Friday, April 16, 2010

Graph Day

Kate, Wallace and I (mostly just Wallace) are living a bit of an adventure right now. If you visit this blog, then you are probably 'in it' with Wallace to some degree although you likely don't know much about 'it' beyond what you can tell from the pics and my brief words. In the next few posts, I will try to explain a bit more.

Let's start like this: If there is one thing a scientific-nerd like me should be able to do it’s make a graph. When the time comes (maybe a year or two from now) I will definitely teach Wallace how to make cool graphs too. Here’s is a graph documenting Wally’s weight in the past months:

The thick yellow line represents a standard growth rate of an average baby in the womb. You and I and most of everyone else had to climb that yellow line in pretty much the same way before we did much else. It was three months of ‘nothing’ followed by a slow start, steady increase and steep finish. Much like climbing Everest I hear - which probably takes 9 months too.

The thin blue line is Wallace. You may be surprised to hear that between 10 and 20 percent of all babies are born pre-term or before 37 weeks gestation. (You can also call it ‘pre-mature’ but apparently that offends some people who believe pre-maturity should refer to ‘organ development’ and ‘pre-term-ness’ to womb-time. Wallace and I couldn’t care less :)

It turns out that babies double their weight in just two months between 7 and 9 months of 'womb time'. They put on a lot of fat right at the end before taking on the 'real world'. Therefore, Wallace, being born two months early, came out roughly half the weight of the average fully grown baby, and missing a lot of fat.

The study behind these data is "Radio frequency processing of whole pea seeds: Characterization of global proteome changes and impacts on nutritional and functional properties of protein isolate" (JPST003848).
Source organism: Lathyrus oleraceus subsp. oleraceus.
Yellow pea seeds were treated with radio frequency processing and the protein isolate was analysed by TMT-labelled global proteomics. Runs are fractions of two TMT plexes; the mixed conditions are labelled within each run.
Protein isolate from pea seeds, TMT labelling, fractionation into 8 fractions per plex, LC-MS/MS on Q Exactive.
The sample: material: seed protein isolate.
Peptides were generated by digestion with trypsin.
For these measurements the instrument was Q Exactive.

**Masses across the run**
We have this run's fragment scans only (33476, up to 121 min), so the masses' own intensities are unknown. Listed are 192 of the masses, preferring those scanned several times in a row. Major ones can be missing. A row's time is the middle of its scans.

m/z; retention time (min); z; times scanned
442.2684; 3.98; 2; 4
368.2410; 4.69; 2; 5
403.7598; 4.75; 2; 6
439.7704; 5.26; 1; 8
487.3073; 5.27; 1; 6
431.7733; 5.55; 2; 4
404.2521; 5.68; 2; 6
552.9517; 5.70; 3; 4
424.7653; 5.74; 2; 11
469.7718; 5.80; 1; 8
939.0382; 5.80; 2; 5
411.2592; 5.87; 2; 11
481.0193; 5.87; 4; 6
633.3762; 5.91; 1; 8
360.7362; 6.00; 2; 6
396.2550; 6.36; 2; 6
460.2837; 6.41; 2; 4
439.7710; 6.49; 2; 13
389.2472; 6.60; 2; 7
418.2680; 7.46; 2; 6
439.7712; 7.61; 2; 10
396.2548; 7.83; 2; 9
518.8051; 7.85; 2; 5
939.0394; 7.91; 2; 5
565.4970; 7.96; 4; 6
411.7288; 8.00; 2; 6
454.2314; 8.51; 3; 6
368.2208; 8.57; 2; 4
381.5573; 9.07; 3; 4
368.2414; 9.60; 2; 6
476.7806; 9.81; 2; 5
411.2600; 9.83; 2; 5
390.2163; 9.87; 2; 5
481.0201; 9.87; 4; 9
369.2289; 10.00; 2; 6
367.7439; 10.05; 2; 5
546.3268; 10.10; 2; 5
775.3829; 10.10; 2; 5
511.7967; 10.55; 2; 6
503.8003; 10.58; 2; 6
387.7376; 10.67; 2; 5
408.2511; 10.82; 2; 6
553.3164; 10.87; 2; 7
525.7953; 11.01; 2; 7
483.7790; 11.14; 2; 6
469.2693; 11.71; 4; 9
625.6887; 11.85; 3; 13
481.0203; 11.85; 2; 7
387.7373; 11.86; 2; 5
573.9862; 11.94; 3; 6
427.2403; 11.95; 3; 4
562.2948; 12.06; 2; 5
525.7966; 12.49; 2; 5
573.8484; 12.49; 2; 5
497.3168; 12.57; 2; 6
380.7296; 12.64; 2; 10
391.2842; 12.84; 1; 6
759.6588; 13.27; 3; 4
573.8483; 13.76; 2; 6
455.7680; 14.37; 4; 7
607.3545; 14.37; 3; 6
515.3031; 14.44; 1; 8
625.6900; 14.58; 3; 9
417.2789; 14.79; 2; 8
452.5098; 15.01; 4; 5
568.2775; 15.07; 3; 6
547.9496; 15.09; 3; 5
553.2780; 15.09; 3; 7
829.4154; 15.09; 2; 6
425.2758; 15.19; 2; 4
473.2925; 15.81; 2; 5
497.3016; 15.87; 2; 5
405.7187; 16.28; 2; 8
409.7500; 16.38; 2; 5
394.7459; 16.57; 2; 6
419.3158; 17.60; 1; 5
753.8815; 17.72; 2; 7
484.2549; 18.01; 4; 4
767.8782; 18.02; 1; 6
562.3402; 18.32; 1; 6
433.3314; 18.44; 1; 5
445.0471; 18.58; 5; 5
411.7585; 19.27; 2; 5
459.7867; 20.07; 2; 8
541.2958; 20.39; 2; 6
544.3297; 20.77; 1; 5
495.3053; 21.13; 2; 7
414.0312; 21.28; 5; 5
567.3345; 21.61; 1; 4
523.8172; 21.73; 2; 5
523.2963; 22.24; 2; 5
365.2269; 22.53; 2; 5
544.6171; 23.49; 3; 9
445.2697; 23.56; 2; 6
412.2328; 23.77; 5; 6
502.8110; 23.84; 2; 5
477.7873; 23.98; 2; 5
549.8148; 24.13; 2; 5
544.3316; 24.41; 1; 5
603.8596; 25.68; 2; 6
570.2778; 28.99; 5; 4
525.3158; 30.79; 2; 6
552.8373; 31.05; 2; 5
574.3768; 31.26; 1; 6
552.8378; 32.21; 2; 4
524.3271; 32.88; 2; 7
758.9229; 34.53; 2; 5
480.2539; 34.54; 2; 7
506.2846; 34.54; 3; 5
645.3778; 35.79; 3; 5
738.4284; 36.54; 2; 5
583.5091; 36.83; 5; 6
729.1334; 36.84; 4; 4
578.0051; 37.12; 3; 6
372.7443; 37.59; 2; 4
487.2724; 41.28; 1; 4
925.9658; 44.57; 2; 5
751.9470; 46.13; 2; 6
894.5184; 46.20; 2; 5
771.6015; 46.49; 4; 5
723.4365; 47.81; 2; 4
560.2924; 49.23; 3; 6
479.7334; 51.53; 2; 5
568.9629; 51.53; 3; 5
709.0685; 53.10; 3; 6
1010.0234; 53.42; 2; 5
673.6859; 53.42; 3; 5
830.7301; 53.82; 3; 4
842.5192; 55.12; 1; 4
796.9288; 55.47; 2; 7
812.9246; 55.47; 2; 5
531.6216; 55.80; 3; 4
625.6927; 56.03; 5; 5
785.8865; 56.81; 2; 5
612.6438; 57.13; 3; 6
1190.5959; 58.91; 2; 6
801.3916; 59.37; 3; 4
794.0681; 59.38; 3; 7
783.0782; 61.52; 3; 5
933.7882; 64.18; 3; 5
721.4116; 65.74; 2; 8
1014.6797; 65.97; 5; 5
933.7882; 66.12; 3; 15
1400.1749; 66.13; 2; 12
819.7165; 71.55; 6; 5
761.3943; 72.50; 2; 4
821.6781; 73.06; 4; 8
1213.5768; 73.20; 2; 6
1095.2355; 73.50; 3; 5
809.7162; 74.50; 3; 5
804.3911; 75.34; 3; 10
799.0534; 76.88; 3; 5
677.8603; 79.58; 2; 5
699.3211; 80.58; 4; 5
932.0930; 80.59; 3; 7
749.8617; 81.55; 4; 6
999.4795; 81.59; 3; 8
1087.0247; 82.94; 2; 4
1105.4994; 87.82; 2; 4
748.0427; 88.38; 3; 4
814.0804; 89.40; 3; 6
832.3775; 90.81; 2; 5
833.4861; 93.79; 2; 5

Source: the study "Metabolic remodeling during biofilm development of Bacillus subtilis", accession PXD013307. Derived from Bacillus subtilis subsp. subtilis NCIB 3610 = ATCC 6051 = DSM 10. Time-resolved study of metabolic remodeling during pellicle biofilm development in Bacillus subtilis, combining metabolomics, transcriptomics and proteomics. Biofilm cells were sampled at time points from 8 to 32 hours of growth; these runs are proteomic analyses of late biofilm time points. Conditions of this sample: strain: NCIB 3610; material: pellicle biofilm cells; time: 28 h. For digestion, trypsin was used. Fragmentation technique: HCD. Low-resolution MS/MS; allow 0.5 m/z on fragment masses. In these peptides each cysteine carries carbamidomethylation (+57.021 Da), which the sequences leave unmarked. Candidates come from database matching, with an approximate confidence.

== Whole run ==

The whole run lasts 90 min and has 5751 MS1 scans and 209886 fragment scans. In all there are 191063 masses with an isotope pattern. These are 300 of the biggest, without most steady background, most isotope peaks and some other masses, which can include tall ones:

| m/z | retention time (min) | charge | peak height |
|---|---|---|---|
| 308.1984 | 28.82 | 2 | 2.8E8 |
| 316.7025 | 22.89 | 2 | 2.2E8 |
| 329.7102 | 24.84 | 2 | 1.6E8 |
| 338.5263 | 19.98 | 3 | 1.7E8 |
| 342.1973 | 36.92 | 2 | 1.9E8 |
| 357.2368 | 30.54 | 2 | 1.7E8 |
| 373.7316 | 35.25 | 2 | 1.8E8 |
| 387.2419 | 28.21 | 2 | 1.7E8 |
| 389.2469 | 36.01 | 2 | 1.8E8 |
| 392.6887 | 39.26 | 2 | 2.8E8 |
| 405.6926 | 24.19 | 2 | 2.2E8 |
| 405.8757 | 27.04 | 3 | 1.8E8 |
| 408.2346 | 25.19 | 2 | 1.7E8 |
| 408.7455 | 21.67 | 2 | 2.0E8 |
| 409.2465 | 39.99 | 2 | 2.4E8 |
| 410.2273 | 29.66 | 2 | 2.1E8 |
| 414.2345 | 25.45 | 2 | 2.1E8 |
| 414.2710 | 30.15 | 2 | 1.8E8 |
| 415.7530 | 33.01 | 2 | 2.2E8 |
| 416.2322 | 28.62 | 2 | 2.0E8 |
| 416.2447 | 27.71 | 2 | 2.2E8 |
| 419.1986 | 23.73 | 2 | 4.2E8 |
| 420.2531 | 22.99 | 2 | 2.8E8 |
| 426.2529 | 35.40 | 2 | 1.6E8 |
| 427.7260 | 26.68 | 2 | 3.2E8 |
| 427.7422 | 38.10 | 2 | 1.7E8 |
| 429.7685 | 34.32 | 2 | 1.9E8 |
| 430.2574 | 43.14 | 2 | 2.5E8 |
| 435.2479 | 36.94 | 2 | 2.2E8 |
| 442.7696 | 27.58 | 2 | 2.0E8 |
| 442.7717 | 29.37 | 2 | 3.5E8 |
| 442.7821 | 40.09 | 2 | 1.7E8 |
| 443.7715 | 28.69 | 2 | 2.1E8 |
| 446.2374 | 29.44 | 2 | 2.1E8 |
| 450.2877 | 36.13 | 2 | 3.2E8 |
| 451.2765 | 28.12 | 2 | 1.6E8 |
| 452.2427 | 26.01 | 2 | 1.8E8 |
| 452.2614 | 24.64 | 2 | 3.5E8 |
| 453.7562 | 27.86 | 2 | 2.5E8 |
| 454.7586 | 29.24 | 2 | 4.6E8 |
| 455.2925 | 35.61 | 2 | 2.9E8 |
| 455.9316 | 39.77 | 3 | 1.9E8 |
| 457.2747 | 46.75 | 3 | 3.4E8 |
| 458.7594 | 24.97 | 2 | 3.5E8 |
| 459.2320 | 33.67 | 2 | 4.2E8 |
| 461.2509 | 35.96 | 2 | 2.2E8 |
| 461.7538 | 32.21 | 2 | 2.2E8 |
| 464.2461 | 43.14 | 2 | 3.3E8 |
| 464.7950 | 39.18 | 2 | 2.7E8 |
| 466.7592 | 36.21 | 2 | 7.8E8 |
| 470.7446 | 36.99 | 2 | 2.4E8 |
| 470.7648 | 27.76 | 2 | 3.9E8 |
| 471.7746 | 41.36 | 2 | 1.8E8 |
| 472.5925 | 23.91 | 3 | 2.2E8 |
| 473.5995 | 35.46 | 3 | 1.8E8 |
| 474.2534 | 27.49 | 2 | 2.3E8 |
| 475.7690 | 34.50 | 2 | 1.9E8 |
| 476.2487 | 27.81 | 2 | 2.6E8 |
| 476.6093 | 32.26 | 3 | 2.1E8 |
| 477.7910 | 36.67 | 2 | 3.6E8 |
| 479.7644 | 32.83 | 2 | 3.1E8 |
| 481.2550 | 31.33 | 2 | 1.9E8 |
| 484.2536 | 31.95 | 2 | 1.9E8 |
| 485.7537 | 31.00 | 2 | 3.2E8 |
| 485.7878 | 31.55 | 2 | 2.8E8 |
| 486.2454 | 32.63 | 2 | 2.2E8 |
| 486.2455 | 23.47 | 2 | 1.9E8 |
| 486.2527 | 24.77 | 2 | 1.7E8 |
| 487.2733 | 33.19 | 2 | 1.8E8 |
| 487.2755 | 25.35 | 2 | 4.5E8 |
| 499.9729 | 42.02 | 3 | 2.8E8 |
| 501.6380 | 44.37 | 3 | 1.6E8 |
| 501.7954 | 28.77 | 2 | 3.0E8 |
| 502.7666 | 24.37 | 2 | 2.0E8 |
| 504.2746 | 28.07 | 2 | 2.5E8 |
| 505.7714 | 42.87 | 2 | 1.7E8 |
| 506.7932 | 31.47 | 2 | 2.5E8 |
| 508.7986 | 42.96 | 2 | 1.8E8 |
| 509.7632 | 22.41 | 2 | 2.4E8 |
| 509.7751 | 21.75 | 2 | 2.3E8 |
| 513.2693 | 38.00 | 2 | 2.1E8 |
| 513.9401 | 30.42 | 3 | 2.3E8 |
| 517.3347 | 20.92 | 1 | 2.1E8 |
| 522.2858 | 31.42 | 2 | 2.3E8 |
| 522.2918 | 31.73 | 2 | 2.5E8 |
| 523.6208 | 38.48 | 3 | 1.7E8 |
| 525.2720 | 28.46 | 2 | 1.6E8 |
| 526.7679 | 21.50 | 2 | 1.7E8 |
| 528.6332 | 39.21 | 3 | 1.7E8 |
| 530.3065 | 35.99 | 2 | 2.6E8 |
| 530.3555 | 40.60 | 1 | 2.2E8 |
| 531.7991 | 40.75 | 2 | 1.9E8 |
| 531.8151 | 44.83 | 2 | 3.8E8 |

Wallace has taught me many interesting facts. For example: all babies lose a good chunk of their birth weight (~15%) in the first week after birth and have to gain it back in the second week. This happens because so much of their initial weight is ‘womb fluid’ or ‘juice’ or something like that. It's not 'real' weight so it just 'goes away' somehow.

Wally’s mass has been carefully monitored since birth and formally recorded every two or three days. After the expected week long drop our little guy started thundering back at a rate that parallels what he would have done in the womb. That's a best case scenario and Kate and I are thrilled because it means he will be home weeks before his original due date. Here’s a closer look at the most recent part of the graph:

If you want to know how I felt when Wally turned the corner and started to put on weight in a hurry after day 6... click here.

And here's a keeper from a few days ago:


1 comment:

SelinaC said...

Love the graph Jake!